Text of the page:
• Quote of the Day
    "Worrying is like a rocking chair: It gives you something to do, but it doesn't get you anywhere."
    Van Wilder, posted by Daniel

Pilonea

Member
Joined
Dec 23, 2004
Messages
24
Points
1
You may be thinking this post will be about Hall and Oates and their wonderful tune by the same name, but unfortunately this post isn't going to be music to your ears.

My question is this: does anyone here know anything about how an adult who has about two years under his belt at a university would go about returning to school when his GPA was between a 1.5 and a 1.9? I have already submitted my application, replete with a sob story about my life, to my old university's readmittance board (after I was dismissed for bad grades) and had the door slammed in my face with a meretriciously friendly letter.

My real question is this: how does one erase bad grades? Will other schools allow you to enroll as a freshman without having to see your old transcripts from another school? I am under the impression this is a no (I have already called and asked, but it seems to me they would never be the wiser). Or, if transcripts are a must, are most community colleges fairly lenient on prior university grades when applying for admittance? It appears continuing college will be worth my while since finding a job is next to impossible, considering my resume is wrought with a terrible and capricious work history (I never stay at a job for over 3 months). No one in my area wants to hire me anymore, and I can't really blame them.

I figure college would be my last ditch effort before I go forward with an SSI benefit attempt.

Dark days -- dark days indeed.

Regards.
 

David Baxter

Administrator
Joined
Mar 26, 2004
Messages
37,761
Points
113
I have two suggestions:

1. If you are seeing or have seen a counselor/therapist in the past for a condition such as depression or anxiety or stress, etc., you should request a letter to be written to the university outlining how this may have impacted your ability to focus on your academic work, complete assignments, study, etc. Alternatively, if you had a physical condition that might have impacted on your work or were required to take any medication that might have introduced difficult side-effects, have your family doctor provide you with a letter, Universities make money from students. If they can see a documented reason for poor performance which will allow them to anticipate an improvment in performance in the future or some sort of "disability" where special treatment (like extra time for assignements, etc.) might help, most are willing to make such accomodations.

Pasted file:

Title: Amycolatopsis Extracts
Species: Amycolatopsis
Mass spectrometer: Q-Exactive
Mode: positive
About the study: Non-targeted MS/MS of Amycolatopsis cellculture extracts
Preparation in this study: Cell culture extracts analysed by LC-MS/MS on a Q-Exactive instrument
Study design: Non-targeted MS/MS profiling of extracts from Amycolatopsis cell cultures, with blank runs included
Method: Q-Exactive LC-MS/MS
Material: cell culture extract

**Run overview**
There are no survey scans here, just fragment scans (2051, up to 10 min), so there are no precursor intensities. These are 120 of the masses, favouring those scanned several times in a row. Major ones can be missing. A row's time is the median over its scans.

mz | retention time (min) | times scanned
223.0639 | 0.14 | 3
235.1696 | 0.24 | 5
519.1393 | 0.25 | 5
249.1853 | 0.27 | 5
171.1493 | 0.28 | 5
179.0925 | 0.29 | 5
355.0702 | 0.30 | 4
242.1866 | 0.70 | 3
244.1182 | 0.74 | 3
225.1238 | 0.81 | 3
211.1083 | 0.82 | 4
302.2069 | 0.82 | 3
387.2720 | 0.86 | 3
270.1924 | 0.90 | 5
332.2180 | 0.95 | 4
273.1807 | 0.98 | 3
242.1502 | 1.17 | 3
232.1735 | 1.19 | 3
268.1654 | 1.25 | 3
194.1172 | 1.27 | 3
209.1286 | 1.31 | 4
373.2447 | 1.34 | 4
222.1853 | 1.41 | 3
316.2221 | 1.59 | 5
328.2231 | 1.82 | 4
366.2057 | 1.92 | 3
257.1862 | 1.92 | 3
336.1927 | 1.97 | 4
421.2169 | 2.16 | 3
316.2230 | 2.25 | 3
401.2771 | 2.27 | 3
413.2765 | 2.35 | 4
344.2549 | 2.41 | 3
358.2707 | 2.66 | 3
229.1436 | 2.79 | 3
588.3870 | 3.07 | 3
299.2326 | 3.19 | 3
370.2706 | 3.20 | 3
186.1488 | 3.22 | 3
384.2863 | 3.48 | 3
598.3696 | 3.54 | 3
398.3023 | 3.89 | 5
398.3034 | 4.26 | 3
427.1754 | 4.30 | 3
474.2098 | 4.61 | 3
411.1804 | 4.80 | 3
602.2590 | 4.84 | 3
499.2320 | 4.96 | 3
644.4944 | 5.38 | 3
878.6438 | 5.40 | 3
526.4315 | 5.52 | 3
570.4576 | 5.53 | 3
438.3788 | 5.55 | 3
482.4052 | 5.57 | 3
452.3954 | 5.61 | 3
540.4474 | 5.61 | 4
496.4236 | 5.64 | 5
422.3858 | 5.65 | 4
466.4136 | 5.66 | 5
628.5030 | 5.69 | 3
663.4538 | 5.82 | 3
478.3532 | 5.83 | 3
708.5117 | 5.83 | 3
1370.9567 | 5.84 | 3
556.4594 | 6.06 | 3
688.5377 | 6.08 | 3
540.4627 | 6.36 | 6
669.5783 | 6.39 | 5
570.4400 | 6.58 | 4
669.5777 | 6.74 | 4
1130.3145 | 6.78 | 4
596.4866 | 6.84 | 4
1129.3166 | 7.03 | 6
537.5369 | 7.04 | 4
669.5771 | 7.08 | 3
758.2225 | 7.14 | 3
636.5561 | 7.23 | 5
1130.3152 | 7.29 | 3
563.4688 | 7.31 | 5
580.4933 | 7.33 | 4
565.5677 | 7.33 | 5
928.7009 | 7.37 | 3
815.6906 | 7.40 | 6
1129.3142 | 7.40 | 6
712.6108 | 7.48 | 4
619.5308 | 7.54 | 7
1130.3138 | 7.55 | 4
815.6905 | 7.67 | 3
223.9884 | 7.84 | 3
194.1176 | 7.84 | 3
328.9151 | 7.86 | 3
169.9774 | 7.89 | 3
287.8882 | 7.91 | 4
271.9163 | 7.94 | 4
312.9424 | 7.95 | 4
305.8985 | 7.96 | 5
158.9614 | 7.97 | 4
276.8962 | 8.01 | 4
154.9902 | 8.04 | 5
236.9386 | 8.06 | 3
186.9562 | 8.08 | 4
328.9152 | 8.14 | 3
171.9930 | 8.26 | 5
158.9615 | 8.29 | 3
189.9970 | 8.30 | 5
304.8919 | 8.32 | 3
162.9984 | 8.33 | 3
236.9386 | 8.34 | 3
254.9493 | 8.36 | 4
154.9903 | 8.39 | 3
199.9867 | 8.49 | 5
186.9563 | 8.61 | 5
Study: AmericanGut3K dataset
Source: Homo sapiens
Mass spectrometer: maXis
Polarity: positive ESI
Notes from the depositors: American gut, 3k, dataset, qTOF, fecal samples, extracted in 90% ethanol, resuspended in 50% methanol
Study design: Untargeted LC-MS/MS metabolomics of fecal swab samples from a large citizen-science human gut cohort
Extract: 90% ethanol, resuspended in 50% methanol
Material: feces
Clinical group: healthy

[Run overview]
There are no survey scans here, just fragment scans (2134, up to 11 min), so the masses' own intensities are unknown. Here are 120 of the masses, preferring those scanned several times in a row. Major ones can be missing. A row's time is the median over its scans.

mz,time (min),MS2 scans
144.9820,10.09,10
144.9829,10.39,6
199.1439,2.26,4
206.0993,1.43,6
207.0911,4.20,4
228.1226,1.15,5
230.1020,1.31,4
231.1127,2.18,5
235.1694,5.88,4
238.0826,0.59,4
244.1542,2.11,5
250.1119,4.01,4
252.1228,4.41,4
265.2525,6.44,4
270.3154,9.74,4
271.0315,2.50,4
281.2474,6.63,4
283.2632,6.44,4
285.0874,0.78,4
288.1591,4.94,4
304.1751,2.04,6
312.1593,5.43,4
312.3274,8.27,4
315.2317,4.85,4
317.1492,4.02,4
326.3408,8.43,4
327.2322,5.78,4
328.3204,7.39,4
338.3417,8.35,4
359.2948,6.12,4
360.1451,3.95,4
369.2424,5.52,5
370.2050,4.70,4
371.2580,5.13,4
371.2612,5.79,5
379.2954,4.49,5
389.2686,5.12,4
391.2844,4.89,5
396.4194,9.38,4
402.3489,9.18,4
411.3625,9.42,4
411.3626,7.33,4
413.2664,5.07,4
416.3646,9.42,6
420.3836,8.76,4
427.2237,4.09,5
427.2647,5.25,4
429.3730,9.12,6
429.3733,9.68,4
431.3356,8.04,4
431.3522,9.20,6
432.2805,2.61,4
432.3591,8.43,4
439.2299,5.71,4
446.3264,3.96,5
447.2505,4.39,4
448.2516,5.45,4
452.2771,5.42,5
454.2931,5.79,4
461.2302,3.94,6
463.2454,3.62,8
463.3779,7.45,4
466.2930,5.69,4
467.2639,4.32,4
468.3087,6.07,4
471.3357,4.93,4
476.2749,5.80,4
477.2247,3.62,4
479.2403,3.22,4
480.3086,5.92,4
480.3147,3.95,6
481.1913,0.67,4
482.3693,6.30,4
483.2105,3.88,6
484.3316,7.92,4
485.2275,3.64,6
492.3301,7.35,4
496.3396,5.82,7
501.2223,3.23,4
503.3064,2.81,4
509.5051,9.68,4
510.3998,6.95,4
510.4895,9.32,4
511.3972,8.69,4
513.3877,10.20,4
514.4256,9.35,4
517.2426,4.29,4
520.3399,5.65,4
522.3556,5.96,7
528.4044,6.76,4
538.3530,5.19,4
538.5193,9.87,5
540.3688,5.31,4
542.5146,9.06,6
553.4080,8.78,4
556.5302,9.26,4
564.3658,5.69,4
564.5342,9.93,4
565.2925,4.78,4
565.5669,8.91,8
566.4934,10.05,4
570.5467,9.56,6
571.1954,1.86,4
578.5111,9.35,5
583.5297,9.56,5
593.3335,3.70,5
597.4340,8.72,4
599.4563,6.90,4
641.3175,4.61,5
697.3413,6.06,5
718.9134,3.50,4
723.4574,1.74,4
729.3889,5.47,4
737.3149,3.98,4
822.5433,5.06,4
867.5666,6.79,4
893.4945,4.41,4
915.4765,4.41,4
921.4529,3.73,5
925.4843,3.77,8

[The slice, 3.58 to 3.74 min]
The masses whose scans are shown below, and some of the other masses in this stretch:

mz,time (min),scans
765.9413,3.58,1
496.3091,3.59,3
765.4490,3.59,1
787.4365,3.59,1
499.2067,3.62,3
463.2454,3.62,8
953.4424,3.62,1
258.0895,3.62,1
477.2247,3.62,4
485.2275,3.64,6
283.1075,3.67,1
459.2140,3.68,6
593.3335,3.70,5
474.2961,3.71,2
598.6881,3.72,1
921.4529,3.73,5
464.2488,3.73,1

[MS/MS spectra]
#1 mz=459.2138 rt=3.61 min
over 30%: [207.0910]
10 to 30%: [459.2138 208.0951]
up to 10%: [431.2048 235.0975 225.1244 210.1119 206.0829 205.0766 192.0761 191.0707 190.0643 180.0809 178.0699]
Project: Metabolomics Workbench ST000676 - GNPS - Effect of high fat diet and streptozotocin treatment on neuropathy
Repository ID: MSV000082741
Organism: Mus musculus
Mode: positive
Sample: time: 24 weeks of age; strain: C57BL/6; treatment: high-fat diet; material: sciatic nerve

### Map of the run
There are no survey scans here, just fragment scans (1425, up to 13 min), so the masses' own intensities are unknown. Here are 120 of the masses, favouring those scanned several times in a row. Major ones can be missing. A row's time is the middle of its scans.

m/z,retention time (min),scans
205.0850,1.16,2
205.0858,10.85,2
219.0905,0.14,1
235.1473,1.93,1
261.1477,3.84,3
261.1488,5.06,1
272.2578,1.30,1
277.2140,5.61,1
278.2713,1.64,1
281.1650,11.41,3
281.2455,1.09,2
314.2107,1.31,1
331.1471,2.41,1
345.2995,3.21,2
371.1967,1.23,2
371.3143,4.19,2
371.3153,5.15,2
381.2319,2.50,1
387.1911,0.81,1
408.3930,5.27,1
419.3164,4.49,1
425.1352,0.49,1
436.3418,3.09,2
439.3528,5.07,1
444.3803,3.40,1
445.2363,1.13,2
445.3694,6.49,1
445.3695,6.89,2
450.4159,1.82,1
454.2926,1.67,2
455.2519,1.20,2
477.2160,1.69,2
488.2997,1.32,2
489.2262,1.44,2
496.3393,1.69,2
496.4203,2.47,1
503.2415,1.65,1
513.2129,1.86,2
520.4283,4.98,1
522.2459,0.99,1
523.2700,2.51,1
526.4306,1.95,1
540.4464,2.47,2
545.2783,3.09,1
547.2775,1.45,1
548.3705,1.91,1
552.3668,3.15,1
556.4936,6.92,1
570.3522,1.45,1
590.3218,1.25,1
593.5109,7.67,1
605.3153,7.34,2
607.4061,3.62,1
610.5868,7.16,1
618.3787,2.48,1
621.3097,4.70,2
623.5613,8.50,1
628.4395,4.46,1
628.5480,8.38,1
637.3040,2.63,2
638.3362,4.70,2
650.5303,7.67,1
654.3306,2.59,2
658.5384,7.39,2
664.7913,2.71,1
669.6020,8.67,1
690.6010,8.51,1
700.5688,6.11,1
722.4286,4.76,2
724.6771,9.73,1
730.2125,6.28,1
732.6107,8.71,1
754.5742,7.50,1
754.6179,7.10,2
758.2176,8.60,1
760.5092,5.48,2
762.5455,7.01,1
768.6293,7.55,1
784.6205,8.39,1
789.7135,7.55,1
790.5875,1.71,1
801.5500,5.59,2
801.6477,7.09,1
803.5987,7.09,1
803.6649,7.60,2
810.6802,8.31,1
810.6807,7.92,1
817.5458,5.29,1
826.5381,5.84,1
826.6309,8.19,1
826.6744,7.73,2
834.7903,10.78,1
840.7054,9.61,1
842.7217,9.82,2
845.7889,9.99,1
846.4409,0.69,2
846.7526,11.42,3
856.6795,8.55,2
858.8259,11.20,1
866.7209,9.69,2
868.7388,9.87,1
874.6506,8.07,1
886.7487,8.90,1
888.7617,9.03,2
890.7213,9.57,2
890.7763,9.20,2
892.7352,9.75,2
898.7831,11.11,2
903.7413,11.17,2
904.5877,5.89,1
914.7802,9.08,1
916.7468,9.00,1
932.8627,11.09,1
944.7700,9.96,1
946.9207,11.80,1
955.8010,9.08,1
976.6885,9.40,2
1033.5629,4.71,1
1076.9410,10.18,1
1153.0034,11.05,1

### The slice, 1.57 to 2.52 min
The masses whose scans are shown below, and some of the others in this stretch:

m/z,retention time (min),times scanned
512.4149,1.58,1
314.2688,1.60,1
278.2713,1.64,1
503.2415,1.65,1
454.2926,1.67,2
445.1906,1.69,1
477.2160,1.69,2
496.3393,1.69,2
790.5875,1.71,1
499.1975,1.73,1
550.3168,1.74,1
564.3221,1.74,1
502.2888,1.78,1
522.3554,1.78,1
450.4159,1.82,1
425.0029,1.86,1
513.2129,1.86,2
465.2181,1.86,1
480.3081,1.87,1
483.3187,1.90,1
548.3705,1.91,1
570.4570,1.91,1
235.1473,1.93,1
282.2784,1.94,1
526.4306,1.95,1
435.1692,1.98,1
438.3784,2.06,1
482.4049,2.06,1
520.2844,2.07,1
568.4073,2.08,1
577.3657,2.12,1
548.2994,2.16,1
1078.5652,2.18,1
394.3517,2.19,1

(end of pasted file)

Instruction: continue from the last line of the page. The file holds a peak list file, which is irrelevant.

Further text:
2. How long have you been out of university at this point? If it has been a year or two, you might reapply to take one or two courses or even a full academic load (depends on the university) as a provisional or qualifying student - this provides you with an opportunity to demonstrate that you can now do the work. This may work especially well in combination with #1 above.
 

ThatLady

Member
Joined
Nov 4, 2004
Messages
4,104
Points
36
In answer to your question, Community Colleges are much more lenient about previous university grades. If nothing else works, you could do a year of Community College and use your grades there to give you a boost into a 4-year program. :)
 

Pilonea

Member
Joined
Dec 23, 2004
Messages
24
Points
1
Thanks for the info. I may try to CC route, but my first issue is getting the money. That's another problem, but one that shouldn't be insurmountable.

Regards
 

ThatLady

Member
Joined
Nov 4, 2004
Messages
4,104
Points
36
Definitely not insurmountable. If you don't have a degree already, there is usually assistance available through the financial aid department at the college. Be sure to check with them, as they can be of a great deal of help to you. :)
 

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